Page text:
CINCINNATI – Tim Tebow’s New York Jets preseason debut showed us that The Most Popular Backup Quarterback Ever can run when he needs to and isn’t afraid to take a hit or try to stick a pass into traffic.
Nothing has changed there. And nothing has changed with the Jets’ plans, either. Rex Ryan has been adamant that Mark Sanchez is his starter and Tebow is his backup and situational quarterback.
In a game that means little in the big picture and would have been even more of a snoozer if not for Tebow’s presence Friday night, the Jets saw Tebow bust two first-down runs, throw one beautiful pass that was dropped, throw one interception in scoring territory and play as the personal protector on their first two punts. In summation, Tebow did what any good backup tries to use these preseason games to do during the Bengals’ 17-6 win Friday.
He got noticed. He made his coaches remember what they like about him.
“Tim did a nice job,” Ryan said. “When he steps in, he can burn you with his feet. He did a nice job throwing the ball. Unfortunately, he had a big drop. The one that got intercepted has to be thrown in front of the receiver, but I thought Tim played well.”
The Jets have a situation involving an offensive line that isn’t blocking much of anybody, leaving Sanchez susceptible and leaving open the thought that a quarterback who’s a natural runner might, eventually, be the best fit. It’s early and the preseason means little, but there are few indications that the Jets offense, in its current state, is going to be putting big points on the scoreboard.
The whispers will continue. The big lefty who looks like a fullback — and sometimes throws like one, too — will remain somewhere between a viable and valuable option.
Tebowmania. Stay tuned.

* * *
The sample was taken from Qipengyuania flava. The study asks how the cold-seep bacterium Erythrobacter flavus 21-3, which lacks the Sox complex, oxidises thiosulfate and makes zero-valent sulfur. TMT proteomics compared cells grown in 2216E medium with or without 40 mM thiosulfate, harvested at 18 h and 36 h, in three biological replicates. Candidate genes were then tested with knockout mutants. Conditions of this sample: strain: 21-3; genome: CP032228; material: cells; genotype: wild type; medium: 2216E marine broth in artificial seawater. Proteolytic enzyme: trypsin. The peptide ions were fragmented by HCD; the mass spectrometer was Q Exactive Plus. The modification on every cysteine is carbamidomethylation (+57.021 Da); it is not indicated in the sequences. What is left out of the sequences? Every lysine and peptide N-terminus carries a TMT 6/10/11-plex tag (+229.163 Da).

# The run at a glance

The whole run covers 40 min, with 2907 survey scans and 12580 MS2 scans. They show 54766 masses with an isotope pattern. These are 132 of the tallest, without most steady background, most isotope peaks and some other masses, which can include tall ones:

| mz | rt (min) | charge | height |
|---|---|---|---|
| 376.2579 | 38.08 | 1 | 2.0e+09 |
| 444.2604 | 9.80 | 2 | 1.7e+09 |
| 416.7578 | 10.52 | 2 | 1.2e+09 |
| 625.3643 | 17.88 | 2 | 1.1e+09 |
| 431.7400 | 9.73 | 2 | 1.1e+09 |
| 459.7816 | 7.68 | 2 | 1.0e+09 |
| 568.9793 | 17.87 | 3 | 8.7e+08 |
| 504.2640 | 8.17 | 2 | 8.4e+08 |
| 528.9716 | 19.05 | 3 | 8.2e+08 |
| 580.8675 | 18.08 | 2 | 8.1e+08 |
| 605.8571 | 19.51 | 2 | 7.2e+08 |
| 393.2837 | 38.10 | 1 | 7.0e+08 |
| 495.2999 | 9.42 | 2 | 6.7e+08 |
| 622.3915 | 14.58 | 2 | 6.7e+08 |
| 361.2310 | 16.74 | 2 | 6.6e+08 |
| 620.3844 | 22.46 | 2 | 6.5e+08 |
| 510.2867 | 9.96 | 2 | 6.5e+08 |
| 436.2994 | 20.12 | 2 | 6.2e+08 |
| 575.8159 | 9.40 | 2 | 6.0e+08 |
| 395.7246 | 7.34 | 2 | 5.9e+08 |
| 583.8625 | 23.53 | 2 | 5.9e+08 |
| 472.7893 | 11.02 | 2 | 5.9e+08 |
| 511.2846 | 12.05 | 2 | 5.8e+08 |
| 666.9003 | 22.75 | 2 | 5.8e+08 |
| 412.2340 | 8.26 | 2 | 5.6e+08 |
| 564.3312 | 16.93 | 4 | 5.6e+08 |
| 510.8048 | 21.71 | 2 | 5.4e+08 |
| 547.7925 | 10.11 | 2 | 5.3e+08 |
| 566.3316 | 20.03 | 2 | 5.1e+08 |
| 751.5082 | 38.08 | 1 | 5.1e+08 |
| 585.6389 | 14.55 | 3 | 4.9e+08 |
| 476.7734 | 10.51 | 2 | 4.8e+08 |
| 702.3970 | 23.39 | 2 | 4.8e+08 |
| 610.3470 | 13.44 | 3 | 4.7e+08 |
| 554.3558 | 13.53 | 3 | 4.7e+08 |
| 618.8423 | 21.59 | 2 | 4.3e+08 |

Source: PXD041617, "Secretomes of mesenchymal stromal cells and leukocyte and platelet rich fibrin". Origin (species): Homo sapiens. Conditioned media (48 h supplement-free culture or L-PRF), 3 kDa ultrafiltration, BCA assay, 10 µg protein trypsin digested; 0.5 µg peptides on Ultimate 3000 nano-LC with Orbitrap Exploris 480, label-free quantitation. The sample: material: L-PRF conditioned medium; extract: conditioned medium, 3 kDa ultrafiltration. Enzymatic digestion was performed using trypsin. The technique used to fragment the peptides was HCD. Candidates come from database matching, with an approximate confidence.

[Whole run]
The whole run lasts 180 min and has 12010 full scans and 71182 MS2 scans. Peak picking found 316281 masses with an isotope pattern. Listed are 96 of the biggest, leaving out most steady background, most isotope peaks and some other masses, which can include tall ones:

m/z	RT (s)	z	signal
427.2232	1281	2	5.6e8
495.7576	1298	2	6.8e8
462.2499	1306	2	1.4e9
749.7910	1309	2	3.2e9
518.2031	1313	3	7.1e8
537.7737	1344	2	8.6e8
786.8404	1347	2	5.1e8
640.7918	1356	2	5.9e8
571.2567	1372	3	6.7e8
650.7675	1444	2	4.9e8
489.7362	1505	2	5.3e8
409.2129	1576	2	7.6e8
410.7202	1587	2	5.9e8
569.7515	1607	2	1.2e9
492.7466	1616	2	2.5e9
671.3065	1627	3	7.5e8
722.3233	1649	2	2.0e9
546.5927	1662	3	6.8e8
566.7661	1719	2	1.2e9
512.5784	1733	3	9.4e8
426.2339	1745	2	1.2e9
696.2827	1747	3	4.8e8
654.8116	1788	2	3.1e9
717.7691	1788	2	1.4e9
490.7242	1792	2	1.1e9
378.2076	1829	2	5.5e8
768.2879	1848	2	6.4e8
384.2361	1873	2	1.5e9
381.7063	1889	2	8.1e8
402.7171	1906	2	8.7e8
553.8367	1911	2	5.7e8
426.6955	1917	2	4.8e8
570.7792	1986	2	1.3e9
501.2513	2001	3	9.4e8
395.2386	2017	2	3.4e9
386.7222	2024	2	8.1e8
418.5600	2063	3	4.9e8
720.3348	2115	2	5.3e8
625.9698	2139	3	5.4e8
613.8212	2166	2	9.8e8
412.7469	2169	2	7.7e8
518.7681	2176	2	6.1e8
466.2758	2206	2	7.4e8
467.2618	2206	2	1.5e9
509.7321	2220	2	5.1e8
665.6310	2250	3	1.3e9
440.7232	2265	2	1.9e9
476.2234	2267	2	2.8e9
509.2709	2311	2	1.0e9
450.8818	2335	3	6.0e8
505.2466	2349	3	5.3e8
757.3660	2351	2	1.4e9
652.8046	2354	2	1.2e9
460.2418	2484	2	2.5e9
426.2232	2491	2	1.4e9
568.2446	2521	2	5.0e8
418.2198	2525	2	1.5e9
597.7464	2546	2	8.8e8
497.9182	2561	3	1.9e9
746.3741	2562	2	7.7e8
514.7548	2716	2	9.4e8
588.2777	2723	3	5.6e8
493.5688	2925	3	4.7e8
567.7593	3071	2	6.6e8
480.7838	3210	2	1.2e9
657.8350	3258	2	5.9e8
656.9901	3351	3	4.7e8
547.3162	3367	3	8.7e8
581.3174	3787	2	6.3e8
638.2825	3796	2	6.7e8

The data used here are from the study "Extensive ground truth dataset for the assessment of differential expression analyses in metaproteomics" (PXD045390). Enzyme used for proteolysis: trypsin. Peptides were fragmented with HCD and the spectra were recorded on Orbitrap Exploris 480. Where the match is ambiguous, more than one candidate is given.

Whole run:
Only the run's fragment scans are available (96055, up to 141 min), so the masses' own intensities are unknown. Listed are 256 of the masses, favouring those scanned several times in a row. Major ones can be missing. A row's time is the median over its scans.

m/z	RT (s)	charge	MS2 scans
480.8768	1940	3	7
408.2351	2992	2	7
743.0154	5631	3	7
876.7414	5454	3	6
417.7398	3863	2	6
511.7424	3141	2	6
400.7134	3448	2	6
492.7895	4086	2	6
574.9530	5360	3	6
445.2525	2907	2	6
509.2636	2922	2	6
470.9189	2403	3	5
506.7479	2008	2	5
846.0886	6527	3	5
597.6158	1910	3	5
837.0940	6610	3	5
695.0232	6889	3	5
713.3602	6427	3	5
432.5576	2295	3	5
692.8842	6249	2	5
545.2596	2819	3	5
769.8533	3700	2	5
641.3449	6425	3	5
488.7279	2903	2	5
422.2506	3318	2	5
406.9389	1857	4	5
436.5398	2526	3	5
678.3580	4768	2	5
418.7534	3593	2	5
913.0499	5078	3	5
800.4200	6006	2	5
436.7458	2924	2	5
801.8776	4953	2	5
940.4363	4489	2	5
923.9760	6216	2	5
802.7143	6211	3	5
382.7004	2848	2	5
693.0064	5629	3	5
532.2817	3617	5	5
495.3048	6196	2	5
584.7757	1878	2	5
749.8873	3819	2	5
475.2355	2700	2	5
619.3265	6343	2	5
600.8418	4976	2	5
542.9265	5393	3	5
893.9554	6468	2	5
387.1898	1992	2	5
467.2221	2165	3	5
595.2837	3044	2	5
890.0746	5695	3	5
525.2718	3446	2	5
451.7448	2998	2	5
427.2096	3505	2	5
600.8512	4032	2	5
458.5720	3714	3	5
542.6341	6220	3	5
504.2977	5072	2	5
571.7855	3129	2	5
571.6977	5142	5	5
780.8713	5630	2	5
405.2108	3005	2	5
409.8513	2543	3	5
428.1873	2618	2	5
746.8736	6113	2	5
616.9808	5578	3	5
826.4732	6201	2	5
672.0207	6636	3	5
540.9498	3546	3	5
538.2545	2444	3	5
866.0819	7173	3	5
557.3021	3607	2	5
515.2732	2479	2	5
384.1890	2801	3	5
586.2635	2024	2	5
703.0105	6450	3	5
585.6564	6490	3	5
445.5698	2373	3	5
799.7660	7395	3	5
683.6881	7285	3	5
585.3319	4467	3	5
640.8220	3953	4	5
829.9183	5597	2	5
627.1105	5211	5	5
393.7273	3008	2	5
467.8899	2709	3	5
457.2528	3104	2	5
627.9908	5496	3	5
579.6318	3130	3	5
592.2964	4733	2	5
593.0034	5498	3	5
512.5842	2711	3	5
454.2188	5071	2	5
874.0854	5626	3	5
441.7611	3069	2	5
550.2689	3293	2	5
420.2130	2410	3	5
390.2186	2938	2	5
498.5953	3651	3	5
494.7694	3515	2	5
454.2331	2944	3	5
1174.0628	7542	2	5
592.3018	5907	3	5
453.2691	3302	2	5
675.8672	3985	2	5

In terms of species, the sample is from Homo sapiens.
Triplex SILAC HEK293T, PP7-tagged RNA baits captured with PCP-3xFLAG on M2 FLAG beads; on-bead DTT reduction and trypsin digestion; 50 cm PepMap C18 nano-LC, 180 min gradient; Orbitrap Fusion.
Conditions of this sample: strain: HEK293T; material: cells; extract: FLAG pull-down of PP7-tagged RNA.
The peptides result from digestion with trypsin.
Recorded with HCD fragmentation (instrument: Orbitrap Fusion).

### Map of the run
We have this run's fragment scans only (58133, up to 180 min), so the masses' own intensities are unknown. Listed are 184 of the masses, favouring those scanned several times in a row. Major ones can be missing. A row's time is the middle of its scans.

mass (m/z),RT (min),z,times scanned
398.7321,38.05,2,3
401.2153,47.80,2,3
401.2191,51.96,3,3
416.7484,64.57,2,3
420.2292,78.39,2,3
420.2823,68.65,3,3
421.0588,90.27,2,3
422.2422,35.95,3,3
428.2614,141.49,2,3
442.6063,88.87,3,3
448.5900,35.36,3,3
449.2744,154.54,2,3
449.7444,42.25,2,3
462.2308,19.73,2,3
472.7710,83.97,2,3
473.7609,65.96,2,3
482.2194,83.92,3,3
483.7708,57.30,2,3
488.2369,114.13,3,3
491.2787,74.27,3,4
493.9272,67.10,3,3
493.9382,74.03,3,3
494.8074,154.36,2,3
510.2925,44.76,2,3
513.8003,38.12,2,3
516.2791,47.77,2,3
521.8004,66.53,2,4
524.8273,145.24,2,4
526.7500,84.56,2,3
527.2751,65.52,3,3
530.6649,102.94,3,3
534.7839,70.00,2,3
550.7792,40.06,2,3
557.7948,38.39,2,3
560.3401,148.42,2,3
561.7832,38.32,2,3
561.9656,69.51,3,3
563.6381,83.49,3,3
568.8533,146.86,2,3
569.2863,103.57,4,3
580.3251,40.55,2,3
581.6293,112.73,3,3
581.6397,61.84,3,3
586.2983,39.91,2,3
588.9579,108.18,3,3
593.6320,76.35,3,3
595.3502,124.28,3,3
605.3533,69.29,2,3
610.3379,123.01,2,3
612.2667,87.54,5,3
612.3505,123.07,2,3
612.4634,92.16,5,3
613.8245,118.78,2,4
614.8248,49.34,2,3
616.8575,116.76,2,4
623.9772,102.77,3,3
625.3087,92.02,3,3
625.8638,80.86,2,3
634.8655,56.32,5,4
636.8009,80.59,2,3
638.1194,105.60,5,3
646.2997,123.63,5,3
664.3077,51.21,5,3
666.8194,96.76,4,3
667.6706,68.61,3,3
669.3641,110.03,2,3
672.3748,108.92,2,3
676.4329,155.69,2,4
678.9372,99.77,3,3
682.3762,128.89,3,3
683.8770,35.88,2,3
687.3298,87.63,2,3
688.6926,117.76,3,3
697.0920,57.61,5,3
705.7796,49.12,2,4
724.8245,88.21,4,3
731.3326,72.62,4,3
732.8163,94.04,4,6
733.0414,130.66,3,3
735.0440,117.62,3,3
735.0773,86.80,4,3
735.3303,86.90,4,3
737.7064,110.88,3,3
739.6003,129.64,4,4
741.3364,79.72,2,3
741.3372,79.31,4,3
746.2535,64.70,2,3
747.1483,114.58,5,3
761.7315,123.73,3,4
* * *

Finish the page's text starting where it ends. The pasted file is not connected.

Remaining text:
Tebow’s final line Friday night was 4-of-8 passing for 27 yards with the interception and a positively Tebowian passer rating of 18.2. Remember, he went 2-for-8 passing in a game vs. Kansas City last November, and his Broncos won. He got an 8-8 Broncos team to the playoffs and eliminated the Steelers. He has been known to find a way, and the Jets traded for him in March thinking he’s a unique risk worth taking.
Whatever it is that Tebow does to get himself free and keep plays alive was on display Friday night, even if it was in abbreviated form and against a second-team defense. He got 34 yards on four rushes. On his first, he stepped away from what looked to be a sure sack and turned it into a 14-yarder. He got 10 yards on another improvised keeper later in the drive.
The Jets got a field goal and picked up five first downs over three drives Tebow led. A fourth started deep in Jets territory in the final minute of the first half and featured three straight-ahead runs designed to try to kill the clock.
“I like the poise Tim showed,” Ryan said. “He made some big runs and that’s what we say he can do. If you want to come after him, you’d better get to him. In time, he’ll kill you running and that’s what he did.”
Tebow’s been working tirelessly — that’s his specialty — on improving his passing mechanics and becoming a better, um, regular quarterback this summer.
“I’m getting better,” Tebow said. “My footwork and rhythm (are better). My drops from under center are better. All that leads to better accuracy.”